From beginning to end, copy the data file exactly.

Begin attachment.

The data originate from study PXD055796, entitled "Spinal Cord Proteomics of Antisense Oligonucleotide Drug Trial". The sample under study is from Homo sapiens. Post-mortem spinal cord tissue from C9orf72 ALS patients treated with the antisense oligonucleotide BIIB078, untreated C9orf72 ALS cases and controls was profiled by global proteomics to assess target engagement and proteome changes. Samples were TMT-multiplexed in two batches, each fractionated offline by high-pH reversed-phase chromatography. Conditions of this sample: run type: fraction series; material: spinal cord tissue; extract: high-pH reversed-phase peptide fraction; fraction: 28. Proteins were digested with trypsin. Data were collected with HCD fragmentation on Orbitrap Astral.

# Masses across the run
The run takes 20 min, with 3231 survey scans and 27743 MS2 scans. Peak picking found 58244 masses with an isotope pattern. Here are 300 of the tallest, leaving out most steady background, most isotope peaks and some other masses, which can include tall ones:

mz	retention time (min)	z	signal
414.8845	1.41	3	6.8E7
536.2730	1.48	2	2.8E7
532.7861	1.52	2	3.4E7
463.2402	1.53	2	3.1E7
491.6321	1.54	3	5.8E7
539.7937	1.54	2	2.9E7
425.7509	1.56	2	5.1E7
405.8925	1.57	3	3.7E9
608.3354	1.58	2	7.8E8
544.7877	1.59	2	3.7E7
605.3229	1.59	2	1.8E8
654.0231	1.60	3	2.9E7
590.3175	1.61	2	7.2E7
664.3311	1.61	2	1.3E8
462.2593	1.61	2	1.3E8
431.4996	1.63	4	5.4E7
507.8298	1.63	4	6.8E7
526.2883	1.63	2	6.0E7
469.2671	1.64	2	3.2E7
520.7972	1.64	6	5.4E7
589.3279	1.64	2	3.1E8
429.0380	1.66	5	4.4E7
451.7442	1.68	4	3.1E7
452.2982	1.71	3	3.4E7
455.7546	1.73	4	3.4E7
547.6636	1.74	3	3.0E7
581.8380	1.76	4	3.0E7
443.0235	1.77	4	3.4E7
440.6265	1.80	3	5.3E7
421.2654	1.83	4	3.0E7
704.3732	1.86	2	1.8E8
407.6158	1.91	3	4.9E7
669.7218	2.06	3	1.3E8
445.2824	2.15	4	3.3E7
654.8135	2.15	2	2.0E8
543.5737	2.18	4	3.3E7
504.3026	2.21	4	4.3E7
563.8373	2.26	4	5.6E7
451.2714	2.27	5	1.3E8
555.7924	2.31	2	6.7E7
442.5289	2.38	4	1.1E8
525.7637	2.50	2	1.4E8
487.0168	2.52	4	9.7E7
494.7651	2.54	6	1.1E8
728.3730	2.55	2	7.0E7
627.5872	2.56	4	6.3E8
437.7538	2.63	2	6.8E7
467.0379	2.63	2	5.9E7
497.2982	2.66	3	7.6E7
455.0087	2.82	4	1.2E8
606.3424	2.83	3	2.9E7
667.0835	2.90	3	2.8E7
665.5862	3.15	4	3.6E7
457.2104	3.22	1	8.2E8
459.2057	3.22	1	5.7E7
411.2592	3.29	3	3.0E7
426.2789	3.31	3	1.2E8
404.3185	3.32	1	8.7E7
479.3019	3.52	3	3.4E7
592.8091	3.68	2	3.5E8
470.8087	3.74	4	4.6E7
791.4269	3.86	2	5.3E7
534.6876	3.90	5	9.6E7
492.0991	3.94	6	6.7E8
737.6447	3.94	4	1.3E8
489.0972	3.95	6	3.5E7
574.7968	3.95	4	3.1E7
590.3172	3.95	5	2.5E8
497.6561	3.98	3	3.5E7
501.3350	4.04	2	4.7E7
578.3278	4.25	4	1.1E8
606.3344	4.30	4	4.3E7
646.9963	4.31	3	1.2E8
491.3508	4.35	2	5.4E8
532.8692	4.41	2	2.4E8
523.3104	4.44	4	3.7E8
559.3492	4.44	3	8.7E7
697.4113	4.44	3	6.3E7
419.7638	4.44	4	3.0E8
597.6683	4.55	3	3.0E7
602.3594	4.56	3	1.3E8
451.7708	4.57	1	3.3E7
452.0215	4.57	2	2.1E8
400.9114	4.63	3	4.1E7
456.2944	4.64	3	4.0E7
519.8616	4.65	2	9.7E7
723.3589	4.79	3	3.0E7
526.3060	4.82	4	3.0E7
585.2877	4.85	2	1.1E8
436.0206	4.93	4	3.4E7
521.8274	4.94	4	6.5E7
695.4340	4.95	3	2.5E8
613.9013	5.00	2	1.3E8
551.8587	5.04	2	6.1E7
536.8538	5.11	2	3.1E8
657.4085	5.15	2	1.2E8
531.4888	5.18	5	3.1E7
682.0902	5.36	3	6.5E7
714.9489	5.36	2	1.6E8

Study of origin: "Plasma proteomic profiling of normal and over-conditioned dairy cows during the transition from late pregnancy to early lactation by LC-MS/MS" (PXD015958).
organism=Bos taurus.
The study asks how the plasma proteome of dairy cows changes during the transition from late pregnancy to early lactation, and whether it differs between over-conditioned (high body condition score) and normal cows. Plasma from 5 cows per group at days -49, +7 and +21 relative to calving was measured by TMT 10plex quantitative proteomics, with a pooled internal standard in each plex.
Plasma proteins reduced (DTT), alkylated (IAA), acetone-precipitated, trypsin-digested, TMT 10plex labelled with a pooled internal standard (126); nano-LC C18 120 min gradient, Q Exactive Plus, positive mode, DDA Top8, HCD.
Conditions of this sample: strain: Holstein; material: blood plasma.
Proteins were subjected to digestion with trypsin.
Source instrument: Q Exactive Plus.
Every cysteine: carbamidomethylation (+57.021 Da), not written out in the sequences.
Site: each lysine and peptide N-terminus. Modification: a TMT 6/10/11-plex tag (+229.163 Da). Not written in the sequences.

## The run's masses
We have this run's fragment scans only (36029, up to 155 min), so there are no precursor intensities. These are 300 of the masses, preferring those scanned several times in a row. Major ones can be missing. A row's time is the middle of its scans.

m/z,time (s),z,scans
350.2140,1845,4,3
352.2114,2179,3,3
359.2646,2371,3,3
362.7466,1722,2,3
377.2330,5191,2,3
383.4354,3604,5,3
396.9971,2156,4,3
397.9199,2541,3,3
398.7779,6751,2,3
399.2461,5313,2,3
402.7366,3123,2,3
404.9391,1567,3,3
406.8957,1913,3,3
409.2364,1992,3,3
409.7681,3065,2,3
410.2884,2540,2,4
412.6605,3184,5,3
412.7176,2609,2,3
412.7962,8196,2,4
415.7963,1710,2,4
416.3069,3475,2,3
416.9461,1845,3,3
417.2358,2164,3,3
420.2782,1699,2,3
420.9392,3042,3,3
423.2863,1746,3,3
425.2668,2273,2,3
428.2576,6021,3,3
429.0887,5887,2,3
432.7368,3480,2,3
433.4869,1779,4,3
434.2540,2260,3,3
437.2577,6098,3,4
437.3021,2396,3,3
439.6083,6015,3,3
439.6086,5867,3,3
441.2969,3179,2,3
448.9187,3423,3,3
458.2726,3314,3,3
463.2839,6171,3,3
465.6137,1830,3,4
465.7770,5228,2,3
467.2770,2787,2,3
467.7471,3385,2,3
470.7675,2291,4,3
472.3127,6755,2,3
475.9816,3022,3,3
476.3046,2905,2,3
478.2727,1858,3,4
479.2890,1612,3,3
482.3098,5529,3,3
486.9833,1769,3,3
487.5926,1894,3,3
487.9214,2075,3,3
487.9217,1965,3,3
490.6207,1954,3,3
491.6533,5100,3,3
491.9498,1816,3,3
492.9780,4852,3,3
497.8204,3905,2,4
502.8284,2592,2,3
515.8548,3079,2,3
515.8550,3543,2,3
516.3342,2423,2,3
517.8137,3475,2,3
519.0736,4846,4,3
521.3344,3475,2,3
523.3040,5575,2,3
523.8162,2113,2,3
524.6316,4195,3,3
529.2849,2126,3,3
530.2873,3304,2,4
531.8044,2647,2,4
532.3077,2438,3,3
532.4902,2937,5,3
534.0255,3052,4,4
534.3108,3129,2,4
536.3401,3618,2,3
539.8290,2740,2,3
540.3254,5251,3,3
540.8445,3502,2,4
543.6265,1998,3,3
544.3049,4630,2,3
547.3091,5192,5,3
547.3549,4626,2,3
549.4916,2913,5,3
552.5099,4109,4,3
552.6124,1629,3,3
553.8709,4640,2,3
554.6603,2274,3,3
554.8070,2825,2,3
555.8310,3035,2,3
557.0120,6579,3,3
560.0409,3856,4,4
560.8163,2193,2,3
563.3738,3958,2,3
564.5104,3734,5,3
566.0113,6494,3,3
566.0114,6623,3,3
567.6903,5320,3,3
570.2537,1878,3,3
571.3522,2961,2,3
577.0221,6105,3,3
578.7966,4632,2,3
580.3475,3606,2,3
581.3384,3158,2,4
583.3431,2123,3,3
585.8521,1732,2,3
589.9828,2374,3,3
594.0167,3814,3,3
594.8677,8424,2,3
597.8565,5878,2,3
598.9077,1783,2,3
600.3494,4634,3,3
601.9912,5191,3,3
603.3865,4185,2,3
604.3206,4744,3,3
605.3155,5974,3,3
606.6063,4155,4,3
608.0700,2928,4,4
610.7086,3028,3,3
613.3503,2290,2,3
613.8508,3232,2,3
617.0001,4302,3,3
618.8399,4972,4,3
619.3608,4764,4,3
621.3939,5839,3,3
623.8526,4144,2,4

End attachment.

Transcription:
The data originate from study PXD055796, entitled "Spinal Cord Proteomics of Antisense Oligonucleotide Drug Trial". The sample under study is from Homo sapiens. Post-mortem spinal cord tissue from C9orf72 ALS patients treated with the antisense oligonucleotide BIIB078, untreated C9orf72 ALS cases and controls was profiled by global proteomics to assess target engagement and proteome changes. Samples were TMT-multiplexed in two batches, each fractionated offline by high-pH reversed-phase chromatography. Conditions of this sample: run type: fraction series; material: spinal cord tissue; extract: high-pH reversed-phase peptide fraction; fraction: 28. Proteins were digested with trypsin. Data were collected with HCD fragmentation on Orbitrap Astral.

# Masses across the run
The run takes 20 min, with 3231 survey scans and 27743 MS2 scans. Peak picking found 58244 masses with an isotope pattern. Here are 300 of the tallest, leaving out most steady background, most isotope peaks and some other masses, which can include tall ones:

mz	retention time (min)	z	signal
414.8845	1.41	3	6.8E7
536.2730	1.48	2	2.8E7
532.7861	1.52	2	3.4E7
463.2402	1.53	2	3.1E7
491.6321	1.54	3	5.8E7
539.7937	1.54	2	2.9E7
425.7509	1.56	2	5.1E7
405.8925	1.57	3	3.7E9
608.3354	1.58	2	7.8E8
544.7877	1.59	2	3.7E7
605.3229	1.59	2	1.8E8
654.0231	1.60	3	2.9E7
590.3175	1.61	2	7.2E7
664.3311	1.61	2	1.3E8
462.2593	1.61	2	1.3E8
431.4996	1.63	4	5.4E7
507.8298	1.63	4	6.8E7
526.2883	1.63	2	6.0E7
469.2671	1.64	2	3.2E7
520.7972	1.64	6	5.4E7
589.3279	1.64	2	3.1E8
429.0380	1.66	5	4.4E7
451.7442	1.68	4	3.1E7
452.2982	1.71	3	3.4E7
455.7546	1.73	4	3.4E7
547.6636	1.74	3	3.0E7
581.8380	1.76	4	3.0E7
443.0235	1.77	4	3.4E7
440.6265	1.80	3	5.3E7
421.2654	1.83	4	3.0E7
704.3732	1.86	2	1.8E8
407.6158	1.91	3	4.9E7
669.7218	2.06	3	1.3E8
445.2824	2.15	4	3.3E7
654.8135	2.15	2	2.0E8
543.5737	2.18	4	3.3E7
504.3026	2.21	4	4.3E7
563.8373	2.26	4	5.6E7
451.2714	2.27	5	1.3E8
555.7924	2.31	2	6.7E7
442.5289	2.38	4	1.1E8
525.7637	2.50	2	1.4E8
487.0168	2.52	4	9.7E7
494.7651	2.54	6	1.1E8
728.3730	2.55	2	7.0E7
627.5872	2.56	4	6.3E8
437.7538	2.63	2	6.8E7
467.0379	2.63	2	5.9E7
497.2982	2.66	3	7.6E7
455.0087	2.82	4	1.2E8
606.3424	2.83	3	2.9E7
667.0835	2.90	3	2.8E7
665.5862	3.15	4	3.6E7
457.2104	3.22	1	8.2E8
459.2057	3.22	1	5.7E7
411.2592	3.29	3	3.0E7
426.2789	3.31	3	1.2E8
404.3185	3.32	1	8.7E7
479.3019	3.52	3	3.4E7
592.8091	3.68	2	3.5E8
470.8087	3.74	4	4.6E7
791.4269	3.86	2	5.3E7
534.6876	3.90	5	9.6E7
492.0991	3.94	6	6.7E8
737.6447	3.94	4	1.3E8
489.0972	3.95	6	3.5E7
574.7968	3.95	4	3.1E7
590.3172	3.95	5	2.5E8
497.6561	3.98	3	3.5E7
501.3350	4.04	2	4.7E7
578.3278	4.25	4	1.1E8
606.3344	4.30	4	4.3E7
646.9963	4.31	3	1.2E8
491.3508	4.35	2	5.4E8
532.8692	4.41	2	2.4E8
523.3104	4.44	4	3.7E8
559.3492	4.44	3	8.7E7
697.4113	4.44	3	6.3E7
419.7638	4.44	4	3.0E8
597.6683	4.55	3	3.0E7
602.3594	4.56	3	1.3E8
451.7708	4.57	1	3.3E7
452.0215	4.57	2	2.1E8
400.9114	4.63	3	4.1E7
456.2944	4.64	3	4.0E7
519.8616	4.65	2	9.7E7
723.3589	4.79	3	3.0E7
526.3060	4.82	4	3.0E7
585.2877	4.85	2	1.1E8
436.0206	4.93	4	3.4E7
521.8274	4.94	4	6.5E7
695.4340	4.95	3	2.5E8
613.9013	5.00	2	1.3E8
551.8587	5.04	2	6.1E7
536.8538	5.11	2	3.1E8
657.4085	5.15	2	1.2E8
531.4888	5.18	5	3.1E7
682.0902	5.36	3	6.5E7
714.9489	5.36	2	1.6E8

Study of origin: "Plasma proteomic profiling of normal and over-conditioned dairy cows during the transition from late pregnancy to early lactation by LC-MS/MS" (PXD015958).
organism=Bos taurus.
The study asks how the plasma proteome of dairy cows changes during the transition from late pregnancy to early lactation, and whether it differs between over-conditioned (high body condition score) and normal cows. Plasma from 5 cows per group at days -49, +7 and +21 relative to calving was measured by TMT 10plex quantitative proteomics, with a pooled internal standard in each plex.
Plasma proteins reduced (DTT), alkylated (IAA), acetone-precipitated, trypsin-digested, TMT 10plex labelled with a pooled internal standard (126); nano-LC C18 120 min gradient, Q Exactive Plus, positive mode, DDA Top8, HCD.
Conditions of this sample: strain: Holstein; material: blood plasma.
Proteins were subjected to digestion with trypsin.
Source instrument: Q Exactive Plus.
Every cysteine: carbamidomethylation (+57.021 Da), not written out in the sequences.
Site: each lysine and peptide N-terminus. Modification: a TMT 6/10/11-plex tag (+229.163 Da). Not written in the sequences.

## The run's masses
We have this run's fragment scans only (36029, up to 155 min), so there are no precursor intensities. These are 300 of the masses, preferring those scanned several times in a row. Major ones can be missing. A row's time is the middle of its scans.

m/z,time (s),z,scans
350.2140,1845,4,3
352.2114,2179,3,3
359.2646,2371,3,3
362.7466,1722,2,3
377.2330,5191,2,3
383.4354,3604,5,3
396.9971,2156,4,3
397.9199,2541,3,3
398.7779,6751,2,3
399.2461,5313,2,3
402.7366,3123,2,3
404.9391,1567,3,3
406.8957,1913,3,3
409.2364,1992,3,3
409.7681,3065,2,3
410.2884,2540,2,4
412.6605,3184,5,3
412.7176,2609,2,3
412.7962,8196,2,4
415.7963,1710,2,4
416.3069,3475,2,3
416.9461,1845,3,3
417.2358,2164,3,3
420.2782,1699,2,3
420.9392,3042,3,3
423.2863,1746,3,3
425.2668,2273,2,3
428.2576,6021,3,3
429.0887,5887,2,3
432.7368,3480,2,3
433.4869,1779,4,3
434.2540,2260,3,3
437.2577,6098,3,4
437.3021,2396,3,3
439.6083,6015,3,3
439.6086,5867,3,3
441.2969,3179,2,3
448.9187,3423,3,3
458.2726,3314,3,3
463.2839,6171,3,3
465.6137,1830,3,4
465.7770,5228,2,3
467.2770,2787,2,3
467.7471,3385,2,3
470.7675,2291,4,3
472.3127,6755,2,3
475.9816,3022,3,3
476.3046,2905,2,3
478.2727,1858,3,4
479.2890,1612,3,3
482.3098,5529,3,3
486.9833,1769,3,3
487.5926,1894,3,3
487.9214,2075,3,3
487.9217,1965,3,3
490.6207,1954,3,3
491.6533,5100,3,3
491.9498,1816,3,3
492.9780,4852,3,3
497.8204,3905,2,4
502.8284,2592,2,3
515.8548,3079,2,3
515.8550,3543,2,3
516.3342,2423,2,3
517.8137,3475,2,3
519.0736,4846,4,3
521.3344,3475,2,3
523.3040,5575,2,3
523.8162,2113,2,3
524.6316,4195,3,3
529.2849,2126,3,3
530.2873,3304,2,4
531.8044,2647,2,4
532.3077,2438,3,3
532.4902,2937,5,3
534.0255,3052,4,4
534.3108,3129,2,4
536.3401,3618,2,3
539.8290,2740,2,3
540.3254,5251,3,3
540.8445,3502,2,4
543.6265,1998,3,3
544.3049,4630,2,3
547.3091,5192,5,3
547.3549,4626,2,3
549.4916,2913,5,3
552.5099,4109,4,3
552.6124,1629,3,3
553.8709,4640,2,3
554.6603,2274,3,3
554.8070,2825,2,3
555.8310,3035,2,3
557.0120,6579,3,3
560.0409,3856,4,4
560.8163,2193,2,3
563.3738,3958,2,3
564.5104,3734,5,3
566.0113,6494,3,3
566.0114,6623,3,3
567.6903,5320,3,3
570.2537,1878,3,3
571.3522,2961,2,3
577.0221,6105,3,3
578.7966,4632,2,3
580.3475,3606,2,3
581.3384,3158,2,4
583.3431,2123,3,3
585.8521,1732,2,3
589.9828,2374,3,3
594.0167,3814,3,3
594.8677,8424,2,3
597.8565,5878,2,3
598.9077,1783,2,3
600.3494,4634,3,3
601.9912,5191,3,3
603.3865,4185,2,3
604.3206,4744,3,3
605.3155,5974,3,3
606.6063,4155,4,3
608.0700,2928,4,4
610.7086,3028,3,3
613.3503,2290,2,3
613.8508,3232,2,3
617.0001,4302,3,3
618.8399,4972,4,3
619.3608,4764,4,3
621.3939,5839,3,3
623.8526,4144,2,4